Treatment options may be limited for infants with obstructive sleep apnea when there is no surgically correctable upper airway lesion. We therefore evaluated, retrospectively, the efficacy of low-flow oxygen as a therapeutic option for infant obstructive sleep apnea. We reviewed the medical charts of 23 infants who had undergone a therapeutic trial of low-flow oxygen during polysomnography. Split-night polysomnography was used in 21/23 subjects while 2/23 had undergone two separate, full-night polysomnography sleep architecture and respiratory findings on the baseline polysomnogram segment that was obtained in room air were compared with the segment on low-flow oxygen (0.25–1 L/min). Wilcoxon signed rank or McNemar’s test were used as indicated for comparing apnea hypopnea index and measures of sleep architecture at baseline and with oxygen therapy. The mean (±SD) age of subjects was 4.8 (±2.7) months, with 52% being males. The median apnea hypopnea index fell from a baseline of 18 (range 7–43) to 3 (range 1–19; p = 0.001) on oxygen. The baseline median obstructive/mixed apnea index decreased from 2 (range 1–16) to 1 during oxygen therapy (range 0–1; p = 0.003). Additionally, a significant decrease in central apnea index (median interquartile range (IQR) 1 (0–2) vs. 0 (0–1), p = 0.002) was noted. Sleep efficiency remained unaffected, while O2 saturation (SaO2) average and SaO2 nadir improved on oxygen. We were able to confirm the utility of low-flow oxygen in reducing central, obstructive, and mixed apneas and improving average oxygen saturation in infants with obstructive sleep apnea (OSA). Full article
14 pages, 1357 KiB  
Article
The Relationship Between Sleep and Cognition in Children Referred for Neuropsychological Evaluation: A Latent Modeling Approach
by Adrian Svingos, Sarah Greif, Brittany Bailey and Shelley Heaton
Children 2018, 5(3), 33; https://doi.org/10.3390/children5030033 - 28 Feb 2018
Cited by 4 | Viewed by 6406
Abstract
Children with conditions affecting cognitive processes experience high levels of sleep disturbance, which may further compound the cognitive ramifications of their disorders. Despite this, existing studies in this area have been primarily confined to only particular diagnostic groups and/or a limited scope of [...] Read more.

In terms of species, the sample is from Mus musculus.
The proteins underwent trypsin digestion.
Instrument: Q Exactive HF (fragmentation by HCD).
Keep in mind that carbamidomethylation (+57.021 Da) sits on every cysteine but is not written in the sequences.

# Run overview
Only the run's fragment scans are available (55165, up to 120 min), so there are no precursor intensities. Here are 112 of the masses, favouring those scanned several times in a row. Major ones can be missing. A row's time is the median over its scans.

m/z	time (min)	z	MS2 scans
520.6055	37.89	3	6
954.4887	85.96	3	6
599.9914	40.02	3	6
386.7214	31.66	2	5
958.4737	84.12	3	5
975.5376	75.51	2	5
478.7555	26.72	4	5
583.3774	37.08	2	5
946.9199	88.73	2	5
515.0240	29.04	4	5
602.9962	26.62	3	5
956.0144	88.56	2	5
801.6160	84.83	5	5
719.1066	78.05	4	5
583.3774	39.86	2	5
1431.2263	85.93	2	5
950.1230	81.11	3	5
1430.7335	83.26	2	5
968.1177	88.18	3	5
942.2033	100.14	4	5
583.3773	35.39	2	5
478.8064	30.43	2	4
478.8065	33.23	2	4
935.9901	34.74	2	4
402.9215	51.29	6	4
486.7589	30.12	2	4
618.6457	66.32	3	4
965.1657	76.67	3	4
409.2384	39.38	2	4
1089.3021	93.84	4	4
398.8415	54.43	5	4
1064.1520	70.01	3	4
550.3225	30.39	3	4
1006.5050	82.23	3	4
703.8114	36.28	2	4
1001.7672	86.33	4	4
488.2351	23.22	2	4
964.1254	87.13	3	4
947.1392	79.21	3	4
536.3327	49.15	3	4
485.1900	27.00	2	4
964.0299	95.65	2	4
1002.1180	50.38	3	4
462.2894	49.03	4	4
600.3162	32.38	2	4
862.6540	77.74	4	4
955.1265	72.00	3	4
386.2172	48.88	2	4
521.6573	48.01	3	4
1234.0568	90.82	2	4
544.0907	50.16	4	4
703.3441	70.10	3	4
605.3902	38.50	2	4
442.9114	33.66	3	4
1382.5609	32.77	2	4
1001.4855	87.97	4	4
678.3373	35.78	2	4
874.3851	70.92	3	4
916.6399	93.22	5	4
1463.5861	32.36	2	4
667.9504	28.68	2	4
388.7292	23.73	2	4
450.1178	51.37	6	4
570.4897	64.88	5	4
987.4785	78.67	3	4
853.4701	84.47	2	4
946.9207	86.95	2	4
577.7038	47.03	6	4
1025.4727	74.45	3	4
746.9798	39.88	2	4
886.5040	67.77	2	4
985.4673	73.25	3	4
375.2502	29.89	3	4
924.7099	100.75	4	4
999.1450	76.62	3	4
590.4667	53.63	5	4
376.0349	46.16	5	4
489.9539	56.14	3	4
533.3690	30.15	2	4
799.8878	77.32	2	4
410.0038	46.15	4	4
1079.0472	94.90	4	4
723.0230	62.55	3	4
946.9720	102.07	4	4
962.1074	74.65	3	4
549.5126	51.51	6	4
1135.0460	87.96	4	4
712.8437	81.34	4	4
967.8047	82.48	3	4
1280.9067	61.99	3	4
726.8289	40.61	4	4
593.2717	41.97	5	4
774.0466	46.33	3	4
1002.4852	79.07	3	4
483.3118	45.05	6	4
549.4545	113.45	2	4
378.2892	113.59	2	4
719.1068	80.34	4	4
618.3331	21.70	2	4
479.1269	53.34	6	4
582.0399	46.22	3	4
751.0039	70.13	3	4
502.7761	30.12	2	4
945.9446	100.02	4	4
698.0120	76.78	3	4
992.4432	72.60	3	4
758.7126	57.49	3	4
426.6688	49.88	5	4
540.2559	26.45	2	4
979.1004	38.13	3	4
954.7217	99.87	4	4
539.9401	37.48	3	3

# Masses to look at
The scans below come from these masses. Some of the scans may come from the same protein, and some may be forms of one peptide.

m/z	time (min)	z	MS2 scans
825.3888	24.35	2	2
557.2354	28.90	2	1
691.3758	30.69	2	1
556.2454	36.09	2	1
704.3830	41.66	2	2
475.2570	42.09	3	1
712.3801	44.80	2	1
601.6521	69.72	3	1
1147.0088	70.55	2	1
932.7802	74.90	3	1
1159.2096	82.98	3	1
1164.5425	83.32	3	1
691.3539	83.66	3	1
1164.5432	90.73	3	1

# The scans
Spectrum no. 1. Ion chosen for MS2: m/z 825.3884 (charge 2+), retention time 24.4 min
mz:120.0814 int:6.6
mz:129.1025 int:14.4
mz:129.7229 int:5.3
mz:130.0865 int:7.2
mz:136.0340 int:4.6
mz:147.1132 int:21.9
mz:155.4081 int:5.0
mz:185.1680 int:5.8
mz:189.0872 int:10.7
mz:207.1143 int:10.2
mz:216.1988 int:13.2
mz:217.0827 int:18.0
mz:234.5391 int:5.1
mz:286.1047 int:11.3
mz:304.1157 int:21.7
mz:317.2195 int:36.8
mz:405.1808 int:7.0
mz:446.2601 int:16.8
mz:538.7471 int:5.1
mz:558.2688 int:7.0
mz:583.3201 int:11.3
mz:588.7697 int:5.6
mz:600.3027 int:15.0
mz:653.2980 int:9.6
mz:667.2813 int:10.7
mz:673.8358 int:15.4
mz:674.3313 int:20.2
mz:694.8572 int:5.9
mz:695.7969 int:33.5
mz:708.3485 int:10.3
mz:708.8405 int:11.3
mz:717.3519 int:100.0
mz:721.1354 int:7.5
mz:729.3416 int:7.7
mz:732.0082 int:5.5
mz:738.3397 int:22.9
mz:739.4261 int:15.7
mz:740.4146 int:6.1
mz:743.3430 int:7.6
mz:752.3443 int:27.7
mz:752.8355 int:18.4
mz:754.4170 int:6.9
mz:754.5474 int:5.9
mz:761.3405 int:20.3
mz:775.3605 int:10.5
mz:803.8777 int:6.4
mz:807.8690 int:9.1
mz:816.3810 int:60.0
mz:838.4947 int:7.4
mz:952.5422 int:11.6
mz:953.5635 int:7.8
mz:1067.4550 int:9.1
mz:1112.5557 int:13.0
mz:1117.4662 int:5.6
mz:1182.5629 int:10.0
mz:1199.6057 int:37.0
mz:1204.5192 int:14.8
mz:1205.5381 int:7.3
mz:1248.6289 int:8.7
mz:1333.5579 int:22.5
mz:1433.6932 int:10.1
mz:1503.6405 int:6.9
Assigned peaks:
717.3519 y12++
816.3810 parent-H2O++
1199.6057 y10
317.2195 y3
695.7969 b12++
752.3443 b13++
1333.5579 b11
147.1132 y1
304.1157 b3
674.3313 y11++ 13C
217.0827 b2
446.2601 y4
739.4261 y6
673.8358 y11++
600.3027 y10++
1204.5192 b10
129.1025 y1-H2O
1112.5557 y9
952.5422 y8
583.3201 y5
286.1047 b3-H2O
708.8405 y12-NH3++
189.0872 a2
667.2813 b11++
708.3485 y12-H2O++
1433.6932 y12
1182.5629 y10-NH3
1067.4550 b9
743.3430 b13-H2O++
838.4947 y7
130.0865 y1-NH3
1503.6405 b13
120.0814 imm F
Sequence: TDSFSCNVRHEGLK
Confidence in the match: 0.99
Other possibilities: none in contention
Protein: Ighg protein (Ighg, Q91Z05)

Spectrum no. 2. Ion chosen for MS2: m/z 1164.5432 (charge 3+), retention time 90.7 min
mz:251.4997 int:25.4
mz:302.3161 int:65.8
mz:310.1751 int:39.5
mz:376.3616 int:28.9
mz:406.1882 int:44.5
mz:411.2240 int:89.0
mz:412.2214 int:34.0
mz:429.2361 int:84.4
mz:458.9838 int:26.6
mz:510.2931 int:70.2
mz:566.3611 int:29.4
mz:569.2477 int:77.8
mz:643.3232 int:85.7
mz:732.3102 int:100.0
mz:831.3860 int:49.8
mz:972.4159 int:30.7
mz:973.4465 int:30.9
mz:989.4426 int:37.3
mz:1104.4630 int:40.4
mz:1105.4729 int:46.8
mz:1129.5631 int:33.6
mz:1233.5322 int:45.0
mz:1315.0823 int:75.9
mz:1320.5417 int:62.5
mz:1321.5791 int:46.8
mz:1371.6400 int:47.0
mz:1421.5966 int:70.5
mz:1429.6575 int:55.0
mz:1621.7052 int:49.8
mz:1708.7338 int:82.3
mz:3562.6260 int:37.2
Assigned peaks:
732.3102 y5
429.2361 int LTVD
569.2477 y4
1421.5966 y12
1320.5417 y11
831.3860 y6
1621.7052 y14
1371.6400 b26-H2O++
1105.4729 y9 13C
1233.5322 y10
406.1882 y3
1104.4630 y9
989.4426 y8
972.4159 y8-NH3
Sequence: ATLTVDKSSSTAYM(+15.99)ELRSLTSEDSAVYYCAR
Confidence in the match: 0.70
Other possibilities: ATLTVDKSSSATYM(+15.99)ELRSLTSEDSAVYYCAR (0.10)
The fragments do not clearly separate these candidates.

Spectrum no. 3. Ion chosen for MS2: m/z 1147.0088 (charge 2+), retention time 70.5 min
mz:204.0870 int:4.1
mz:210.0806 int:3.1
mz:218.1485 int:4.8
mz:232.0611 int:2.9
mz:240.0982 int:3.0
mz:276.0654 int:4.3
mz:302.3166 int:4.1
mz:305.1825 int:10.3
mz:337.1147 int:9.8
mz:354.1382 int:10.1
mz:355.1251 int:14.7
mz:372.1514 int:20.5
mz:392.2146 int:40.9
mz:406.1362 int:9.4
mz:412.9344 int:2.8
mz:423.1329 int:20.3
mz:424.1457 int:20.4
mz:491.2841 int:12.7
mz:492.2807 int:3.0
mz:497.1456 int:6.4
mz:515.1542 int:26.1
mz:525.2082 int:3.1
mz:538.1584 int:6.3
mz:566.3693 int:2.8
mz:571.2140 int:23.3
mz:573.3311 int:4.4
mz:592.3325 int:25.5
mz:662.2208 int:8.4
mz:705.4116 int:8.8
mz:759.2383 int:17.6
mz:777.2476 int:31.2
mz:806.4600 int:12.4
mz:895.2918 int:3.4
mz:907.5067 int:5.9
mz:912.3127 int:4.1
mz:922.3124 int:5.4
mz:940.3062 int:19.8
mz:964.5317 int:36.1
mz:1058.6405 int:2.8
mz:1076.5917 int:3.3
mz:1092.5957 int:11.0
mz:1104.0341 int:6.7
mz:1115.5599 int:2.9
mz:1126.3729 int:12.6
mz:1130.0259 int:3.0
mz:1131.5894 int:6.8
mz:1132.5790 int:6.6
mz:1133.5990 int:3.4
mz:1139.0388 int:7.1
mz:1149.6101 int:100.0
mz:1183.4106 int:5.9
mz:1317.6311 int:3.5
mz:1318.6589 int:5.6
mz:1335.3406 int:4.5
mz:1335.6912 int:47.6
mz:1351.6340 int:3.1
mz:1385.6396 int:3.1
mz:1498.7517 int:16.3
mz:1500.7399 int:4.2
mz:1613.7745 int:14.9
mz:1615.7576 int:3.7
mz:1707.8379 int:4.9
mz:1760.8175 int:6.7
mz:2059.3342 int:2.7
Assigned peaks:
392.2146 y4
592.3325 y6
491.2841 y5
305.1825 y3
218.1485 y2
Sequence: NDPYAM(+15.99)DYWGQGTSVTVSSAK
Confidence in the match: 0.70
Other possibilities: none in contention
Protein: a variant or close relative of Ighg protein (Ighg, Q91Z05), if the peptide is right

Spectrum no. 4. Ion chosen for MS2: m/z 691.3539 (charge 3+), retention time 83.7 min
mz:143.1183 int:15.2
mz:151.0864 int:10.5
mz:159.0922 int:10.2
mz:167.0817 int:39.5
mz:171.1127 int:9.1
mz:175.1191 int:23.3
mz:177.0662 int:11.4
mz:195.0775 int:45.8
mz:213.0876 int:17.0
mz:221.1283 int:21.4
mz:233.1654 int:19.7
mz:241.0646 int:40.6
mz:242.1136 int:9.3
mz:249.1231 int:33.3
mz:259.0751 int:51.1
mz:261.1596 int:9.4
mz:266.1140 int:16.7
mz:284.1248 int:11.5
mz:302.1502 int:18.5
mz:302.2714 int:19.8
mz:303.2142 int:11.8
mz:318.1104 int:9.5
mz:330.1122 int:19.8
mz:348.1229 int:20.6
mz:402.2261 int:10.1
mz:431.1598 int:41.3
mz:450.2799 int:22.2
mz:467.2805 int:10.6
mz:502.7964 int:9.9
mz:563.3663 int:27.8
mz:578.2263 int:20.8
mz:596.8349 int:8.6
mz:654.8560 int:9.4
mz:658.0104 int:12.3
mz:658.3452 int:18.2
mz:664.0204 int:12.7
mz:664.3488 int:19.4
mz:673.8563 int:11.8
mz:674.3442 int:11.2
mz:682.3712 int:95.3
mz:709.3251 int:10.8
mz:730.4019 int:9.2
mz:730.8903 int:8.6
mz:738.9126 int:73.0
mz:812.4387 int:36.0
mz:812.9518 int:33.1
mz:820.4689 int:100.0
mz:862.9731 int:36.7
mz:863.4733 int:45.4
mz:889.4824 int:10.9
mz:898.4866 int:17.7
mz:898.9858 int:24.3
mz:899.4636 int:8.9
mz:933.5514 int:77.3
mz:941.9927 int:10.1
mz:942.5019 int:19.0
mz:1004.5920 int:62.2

Children with conditions affecting cognitive processes experience high levels of sleep disturbance, which may further compound the cognitive ramifications of their disorders. Despite this, existing studies in this area have been primarily confined to only particular diagnostic groups and/or a limited scope of sleep and cognitive parameters. The current study characterized the nature of sleep problems and examined the relationship between a wide range of sleep-related problems and cognitive functioning in a large (N = 103) diagnostically heterogeneous sample of youth (aged 6–16) referred for neuropsychological assessment. Structural equation modeling was used to examine the relationship between sleep-related problems (i.e., daytime sleepiness, sleep onset latency, sleep fragmentation, sleep time variability, sleep debt) and cognitive performance (i.e., executive functioning, sustained attention, memory, processing speed). Sleep fragmentation emerged as the most prominent sleep-related problem in the present sample. Structural equation modeling demonstrated a negative association between sleep-related problems and cognition that did not reach statistical significance (β = −0.084, p = 0.629). The current statistical approach may be used as a conceptual framework for future work examining these multi-dimensional constructs in a parsimonious fashion. Full article
(This article belongs to the Section Pediatric Neurology)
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13 pages, 237 KiB  
Review
Emerging Methodologies in Pediatric Palliative Care Research: Six Case Studies
by Katherine E. Nelson, James A. Feinstein, Cynthia A. Gerhardt, Abby R. Rosenberg, Kimberley Widger, Jennifer A. Faerber and Chris Feudtner
Children 2018, 5(3), 32; https://doi.org/10.3390/children5030032 - 26 Feb 2018
Cited by 8 | Viewed by 6839
Abstract
Given the broad focus of pediatric palliative care (PPC) on the physical, emotional, and spiritual needs of children with potentially life-limiting illnesses and their families, PPC research requires creative methodological approaches. This manuscript, written by experienced PPC researchers, describes issues encountered in our [...] Read more.
Given the broad focus of pediatric palliative care (PPC) on the physical, emotional, and spiritual needs of children with potentially life-limiting illnesses and their families, PPC research requires creative methodological approaches. This manuscript, written by experienced PPC researchers, describes issues encountered in our own areas of research and the novel methods we have identified to target them. Specifically, we discuss potential approaches to: assessing symptoms among nonverbal children, evaluating medical interventions, identifying and treating problems related to polypharmacy, addressing missing data in longitudinal studies, evaluating longer-term efficacy of PPC interventions, and monitoring for inequities in PPC service delivery. Full article
(This article belongs to the Special Issue Pediatric Palliative Care)